Fraunhofer ISI has developed a roadmap for solid state batteries that takes into account a wide range of materials, components, and the cell level to the application level. In it, current and latest research findings are critically evaluated and the development potential of solid-state batteries is compared with those of proven lithium-ion batteries over the next ten years. The roadmap shows: Solid state batteries have a lot of potential, but they have to prove their commercial viability in the next five years.
Existing lithium-ion batteries (LIB) are based on liquid electrolytes and are currently used in many mobile and stationary applications. However, the potential for improvement decreases as technology advances – this technology is expected to slowly reach its limits in the next decade. Solid-state batteries (SSB) containing solid electrolytes, which are currently in development and could be brought to market in the coming years, promise improvements in several important performance parameters. The entire battery sector could benefit from this and from the further parallel development of LIB technology, which will remain dominant over the next few years.
Based on a comprehensive literature search, expert surveys, and expert workshop, the battery experts at Fraunhofer ISI have developed a roadmap in which the three most promising solid electrolytes currently – oxide electrolytes, sulfide electrolytes and polymer electrolytes – have been closely examined and compared with expected developments in Lithium ion batteries.
Solid state batteries have great potential
The results show that solid-state batteries (SSB) need to make significant improvements in performance compared to the latest liquid electrolyte LIBs in order to achieve relevant market shares. Important performance parameters are energy density, safety, service life, costs and the ability to fast charge. Solid state batteries have the potential to surpass classic LIBs in terms of energy density, especially because they allow the use of Li-metal anodes. In addition, its safety is considered high, even at the cellular level, because it does not contain any flammable liquids. Their service life can exceed that of liquid electrolyte LIBs, but technical challenges such as volume changes during charging or discharging remain to be overcome. At the start of their market launch, the costs of solid-state batteries are likely to be significantly higher than those of existing LIBs, in part due to lower production volumes. The rapid charging capacity of solid-state batteries is currently limited by the typically low ionic conductivity of solid electrolytes, but their design can be adapted specifically for this purpose. In general, it should be noted that improving one performance parameter often comes at the expense of another and batteries can be tailored to specific needs and applications.
The automotive market has the greatest overall potential for solid-state batteries and is likely to become their main field of application in the medium to long term. Solid-state batteries based on sulfide electrolytes can initially be used in the consumer sector, such as laptops, smartphones or power tools, since the requirements and test methods are less stringent here. The automotive market is likely to be the first application area of solid-state oxide batteries – from around 2028. Due to the high initial costs, it is envisaged that solid state batteries will initially be used in the upper market segments. Cost reductions through long-term expansion effects could help the technology open up more areas of application, such as trucks, fixed storage or, after 2035, in passenger aviation.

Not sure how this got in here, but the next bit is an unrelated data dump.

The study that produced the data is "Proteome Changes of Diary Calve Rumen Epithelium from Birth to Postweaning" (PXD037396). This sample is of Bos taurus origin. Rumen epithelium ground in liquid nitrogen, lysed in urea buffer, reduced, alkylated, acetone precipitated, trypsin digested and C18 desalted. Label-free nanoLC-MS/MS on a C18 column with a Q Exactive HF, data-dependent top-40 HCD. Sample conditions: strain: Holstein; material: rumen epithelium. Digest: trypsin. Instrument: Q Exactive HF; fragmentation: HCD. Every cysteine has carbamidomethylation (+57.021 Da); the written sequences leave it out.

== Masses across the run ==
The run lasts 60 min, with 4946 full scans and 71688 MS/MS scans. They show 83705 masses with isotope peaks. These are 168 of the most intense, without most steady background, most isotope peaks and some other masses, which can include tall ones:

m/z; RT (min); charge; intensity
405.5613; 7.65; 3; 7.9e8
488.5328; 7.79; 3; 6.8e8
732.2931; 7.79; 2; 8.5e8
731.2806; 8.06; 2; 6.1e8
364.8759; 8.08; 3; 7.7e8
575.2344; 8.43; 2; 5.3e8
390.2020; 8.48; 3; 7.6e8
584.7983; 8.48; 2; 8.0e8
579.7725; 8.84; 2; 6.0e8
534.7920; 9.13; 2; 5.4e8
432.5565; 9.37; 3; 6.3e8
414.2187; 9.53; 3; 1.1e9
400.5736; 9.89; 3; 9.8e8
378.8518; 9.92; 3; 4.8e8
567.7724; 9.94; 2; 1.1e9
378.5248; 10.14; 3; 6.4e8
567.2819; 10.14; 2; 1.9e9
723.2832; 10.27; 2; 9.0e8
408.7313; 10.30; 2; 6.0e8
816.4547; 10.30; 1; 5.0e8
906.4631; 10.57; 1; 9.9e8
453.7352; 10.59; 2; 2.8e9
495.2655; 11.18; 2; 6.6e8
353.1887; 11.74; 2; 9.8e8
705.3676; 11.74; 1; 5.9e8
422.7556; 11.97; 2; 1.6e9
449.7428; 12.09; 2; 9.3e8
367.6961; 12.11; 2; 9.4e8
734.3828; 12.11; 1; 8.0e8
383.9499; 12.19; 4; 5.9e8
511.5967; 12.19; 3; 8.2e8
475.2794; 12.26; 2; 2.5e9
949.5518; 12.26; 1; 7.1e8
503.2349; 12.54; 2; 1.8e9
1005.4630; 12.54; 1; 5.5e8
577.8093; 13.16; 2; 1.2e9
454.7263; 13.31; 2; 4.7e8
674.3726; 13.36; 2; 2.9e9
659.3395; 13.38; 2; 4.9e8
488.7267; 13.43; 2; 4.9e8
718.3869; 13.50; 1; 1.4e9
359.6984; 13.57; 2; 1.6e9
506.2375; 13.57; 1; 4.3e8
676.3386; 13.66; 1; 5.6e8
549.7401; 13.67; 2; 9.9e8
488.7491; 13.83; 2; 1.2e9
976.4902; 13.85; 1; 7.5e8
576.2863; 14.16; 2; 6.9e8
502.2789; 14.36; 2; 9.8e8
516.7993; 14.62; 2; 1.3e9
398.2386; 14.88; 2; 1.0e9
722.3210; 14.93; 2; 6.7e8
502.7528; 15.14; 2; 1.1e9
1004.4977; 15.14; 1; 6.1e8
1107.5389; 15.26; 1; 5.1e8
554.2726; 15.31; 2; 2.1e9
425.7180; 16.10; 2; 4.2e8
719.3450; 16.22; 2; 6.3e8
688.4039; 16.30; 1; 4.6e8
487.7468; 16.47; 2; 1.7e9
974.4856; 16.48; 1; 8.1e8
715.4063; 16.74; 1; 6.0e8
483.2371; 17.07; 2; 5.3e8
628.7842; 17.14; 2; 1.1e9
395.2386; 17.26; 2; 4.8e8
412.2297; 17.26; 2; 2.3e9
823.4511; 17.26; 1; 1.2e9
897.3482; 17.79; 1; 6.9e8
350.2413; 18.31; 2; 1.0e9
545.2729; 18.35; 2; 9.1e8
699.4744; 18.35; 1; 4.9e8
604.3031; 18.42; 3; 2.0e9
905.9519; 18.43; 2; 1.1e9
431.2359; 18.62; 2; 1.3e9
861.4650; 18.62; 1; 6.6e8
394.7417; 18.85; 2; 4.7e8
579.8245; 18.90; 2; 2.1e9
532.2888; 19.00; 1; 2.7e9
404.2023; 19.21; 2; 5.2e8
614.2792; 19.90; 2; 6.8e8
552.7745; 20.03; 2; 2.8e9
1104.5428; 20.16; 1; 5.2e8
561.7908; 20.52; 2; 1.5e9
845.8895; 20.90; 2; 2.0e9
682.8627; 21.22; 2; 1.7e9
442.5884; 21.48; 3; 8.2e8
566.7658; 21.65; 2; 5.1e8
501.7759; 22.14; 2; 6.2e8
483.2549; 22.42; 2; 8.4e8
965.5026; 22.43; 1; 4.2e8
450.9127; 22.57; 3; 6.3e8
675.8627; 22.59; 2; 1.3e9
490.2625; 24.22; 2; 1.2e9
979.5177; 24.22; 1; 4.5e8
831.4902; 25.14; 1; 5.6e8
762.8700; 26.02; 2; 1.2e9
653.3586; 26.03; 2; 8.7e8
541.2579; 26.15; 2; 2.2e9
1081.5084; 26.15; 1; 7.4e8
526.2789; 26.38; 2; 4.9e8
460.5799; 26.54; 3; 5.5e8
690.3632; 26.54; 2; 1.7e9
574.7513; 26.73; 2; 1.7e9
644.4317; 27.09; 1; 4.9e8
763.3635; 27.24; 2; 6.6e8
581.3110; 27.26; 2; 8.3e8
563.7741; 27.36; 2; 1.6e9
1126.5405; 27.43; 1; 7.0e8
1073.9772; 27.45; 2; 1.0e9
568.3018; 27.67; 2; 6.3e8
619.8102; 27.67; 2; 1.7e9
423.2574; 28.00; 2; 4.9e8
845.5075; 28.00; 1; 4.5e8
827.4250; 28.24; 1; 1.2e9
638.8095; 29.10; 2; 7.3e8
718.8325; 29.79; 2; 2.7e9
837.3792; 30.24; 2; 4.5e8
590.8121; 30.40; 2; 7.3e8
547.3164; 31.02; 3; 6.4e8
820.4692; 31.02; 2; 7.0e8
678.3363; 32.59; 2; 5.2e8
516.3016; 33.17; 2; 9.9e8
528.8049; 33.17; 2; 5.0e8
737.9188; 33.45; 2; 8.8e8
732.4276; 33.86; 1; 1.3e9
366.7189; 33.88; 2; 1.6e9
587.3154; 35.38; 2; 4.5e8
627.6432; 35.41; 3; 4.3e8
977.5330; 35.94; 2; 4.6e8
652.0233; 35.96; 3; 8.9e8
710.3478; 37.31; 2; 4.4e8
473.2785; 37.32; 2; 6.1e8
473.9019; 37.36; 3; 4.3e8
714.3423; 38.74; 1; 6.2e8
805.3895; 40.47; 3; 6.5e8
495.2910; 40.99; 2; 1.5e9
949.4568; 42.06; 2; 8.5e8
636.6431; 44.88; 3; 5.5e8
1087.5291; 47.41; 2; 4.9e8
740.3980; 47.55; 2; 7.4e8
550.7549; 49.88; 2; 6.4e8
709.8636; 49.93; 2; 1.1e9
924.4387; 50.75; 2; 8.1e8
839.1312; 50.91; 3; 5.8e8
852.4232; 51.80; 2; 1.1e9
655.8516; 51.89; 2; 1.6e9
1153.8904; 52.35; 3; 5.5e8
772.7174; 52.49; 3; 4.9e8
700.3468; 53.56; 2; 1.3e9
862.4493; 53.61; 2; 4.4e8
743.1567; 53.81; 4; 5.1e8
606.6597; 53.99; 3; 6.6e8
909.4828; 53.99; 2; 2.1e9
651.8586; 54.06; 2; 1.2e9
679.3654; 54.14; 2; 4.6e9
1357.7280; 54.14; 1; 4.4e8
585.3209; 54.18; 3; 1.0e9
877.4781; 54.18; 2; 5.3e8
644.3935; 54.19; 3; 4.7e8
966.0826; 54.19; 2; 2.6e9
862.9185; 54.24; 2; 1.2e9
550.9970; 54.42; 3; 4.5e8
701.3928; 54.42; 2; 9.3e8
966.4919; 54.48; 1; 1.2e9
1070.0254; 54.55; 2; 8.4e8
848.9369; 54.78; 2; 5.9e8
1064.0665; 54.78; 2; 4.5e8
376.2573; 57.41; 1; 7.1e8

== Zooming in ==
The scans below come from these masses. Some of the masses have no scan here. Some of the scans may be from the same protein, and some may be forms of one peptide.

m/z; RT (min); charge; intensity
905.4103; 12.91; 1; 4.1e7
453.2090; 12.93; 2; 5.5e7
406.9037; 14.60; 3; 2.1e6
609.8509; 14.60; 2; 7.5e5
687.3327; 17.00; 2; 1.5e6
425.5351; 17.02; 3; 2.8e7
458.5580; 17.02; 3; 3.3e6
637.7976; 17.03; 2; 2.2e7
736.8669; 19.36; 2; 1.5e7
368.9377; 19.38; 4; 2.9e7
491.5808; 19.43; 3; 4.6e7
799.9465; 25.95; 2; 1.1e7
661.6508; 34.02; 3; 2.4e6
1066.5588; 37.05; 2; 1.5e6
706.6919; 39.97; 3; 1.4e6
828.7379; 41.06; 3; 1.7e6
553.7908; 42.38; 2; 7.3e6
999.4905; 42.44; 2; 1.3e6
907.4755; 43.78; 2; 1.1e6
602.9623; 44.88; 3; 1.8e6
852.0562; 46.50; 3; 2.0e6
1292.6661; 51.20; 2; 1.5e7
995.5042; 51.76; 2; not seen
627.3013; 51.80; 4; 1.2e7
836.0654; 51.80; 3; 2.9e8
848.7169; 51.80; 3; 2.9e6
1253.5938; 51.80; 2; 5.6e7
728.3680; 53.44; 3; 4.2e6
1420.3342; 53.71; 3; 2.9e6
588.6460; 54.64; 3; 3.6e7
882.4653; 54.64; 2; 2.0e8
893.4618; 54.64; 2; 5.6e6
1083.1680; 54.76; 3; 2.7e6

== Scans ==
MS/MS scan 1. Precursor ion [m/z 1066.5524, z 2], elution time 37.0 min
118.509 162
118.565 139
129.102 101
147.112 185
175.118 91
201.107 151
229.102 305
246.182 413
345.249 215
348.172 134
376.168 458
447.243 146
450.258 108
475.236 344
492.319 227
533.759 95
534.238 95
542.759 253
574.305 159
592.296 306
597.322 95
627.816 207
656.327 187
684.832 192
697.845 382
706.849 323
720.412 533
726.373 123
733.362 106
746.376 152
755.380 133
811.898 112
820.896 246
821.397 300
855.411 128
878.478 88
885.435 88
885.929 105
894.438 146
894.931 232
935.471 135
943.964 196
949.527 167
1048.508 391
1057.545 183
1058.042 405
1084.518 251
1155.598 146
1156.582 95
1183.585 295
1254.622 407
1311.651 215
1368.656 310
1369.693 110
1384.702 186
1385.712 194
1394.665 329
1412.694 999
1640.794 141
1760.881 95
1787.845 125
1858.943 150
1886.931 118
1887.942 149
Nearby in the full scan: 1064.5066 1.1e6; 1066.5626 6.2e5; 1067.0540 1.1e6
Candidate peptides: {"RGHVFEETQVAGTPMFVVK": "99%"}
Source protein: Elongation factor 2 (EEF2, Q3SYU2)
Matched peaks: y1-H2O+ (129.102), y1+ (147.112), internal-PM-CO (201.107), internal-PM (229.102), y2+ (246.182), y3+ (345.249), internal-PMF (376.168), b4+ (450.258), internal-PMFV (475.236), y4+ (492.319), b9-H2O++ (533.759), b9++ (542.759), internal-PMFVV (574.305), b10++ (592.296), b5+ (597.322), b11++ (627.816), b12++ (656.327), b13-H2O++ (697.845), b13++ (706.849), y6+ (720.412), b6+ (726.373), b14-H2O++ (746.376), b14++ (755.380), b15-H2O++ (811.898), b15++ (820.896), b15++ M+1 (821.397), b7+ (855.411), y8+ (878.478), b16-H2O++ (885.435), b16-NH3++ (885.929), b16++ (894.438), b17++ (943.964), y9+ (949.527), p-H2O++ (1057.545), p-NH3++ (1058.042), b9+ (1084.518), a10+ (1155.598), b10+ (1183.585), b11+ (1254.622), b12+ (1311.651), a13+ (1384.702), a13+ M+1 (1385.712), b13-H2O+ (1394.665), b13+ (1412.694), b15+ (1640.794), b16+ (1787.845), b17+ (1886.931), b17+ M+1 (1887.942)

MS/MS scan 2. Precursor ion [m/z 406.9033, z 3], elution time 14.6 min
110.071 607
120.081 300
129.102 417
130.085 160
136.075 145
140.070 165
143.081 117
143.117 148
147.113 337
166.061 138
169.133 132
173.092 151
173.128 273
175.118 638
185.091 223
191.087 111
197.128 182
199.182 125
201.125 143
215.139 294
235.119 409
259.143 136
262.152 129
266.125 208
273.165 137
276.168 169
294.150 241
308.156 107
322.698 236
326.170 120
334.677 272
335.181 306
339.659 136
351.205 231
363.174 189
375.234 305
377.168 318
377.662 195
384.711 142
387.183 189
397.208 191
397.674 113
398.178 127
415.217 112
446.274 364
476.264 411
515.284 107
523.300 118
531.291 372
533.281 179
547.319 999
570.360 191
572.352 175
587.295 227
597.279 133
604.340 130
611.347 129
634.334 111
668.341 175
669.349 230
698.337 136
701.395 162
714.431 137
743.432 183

Future market shares will remain manageable in principle
With regard to future market developments, solid state battery production, which is currently still less than 2 GWh globally and based on SSB polymer, is expected to increase sharply between 2025 and 2030 – when solid state batteries based on oxide electrolytes are introduced. and sulfides in the market. Production capacity is estimated at 15 to 55 GWh in 2030 and 40 to 120 GWh in 2035, which is about one to two percent of the then emerging LIB market. Thus, liquid electrolyte LIBs will dominate the market for the foreseeable future.
In addition to assessments of application areas and market developments, the roadmap also provides data on the obstacles that solid state batteries will have to overcome in order to penetrate the market in the future. Dr. Thomas Schmaltz, who coordinated the research work on the roadmap at Fraunhofer ISI, identifies three main challenges:
“First of all, it is not yet expected which solid-state battery concept will ultimately have the best performance, which would require parallel development of different approaches and therefore higher investments. Second, solid-state batteries will be in constant competition with liquid electrolyte lithium-ion batteries, Because of their initially high costs, they will have to generate significant performance improvements, indicating that the initial applications will tend to be in the premium sector.Third, strong private and public funding beyond research funding is essential in order to catch up with European players compared to Asian and American players. In patenting, product development, production technologies, pilot production, emerging and industrial activities – if this is successful, Europe can in the future play a leading role in the development of solid-state battery technologies.”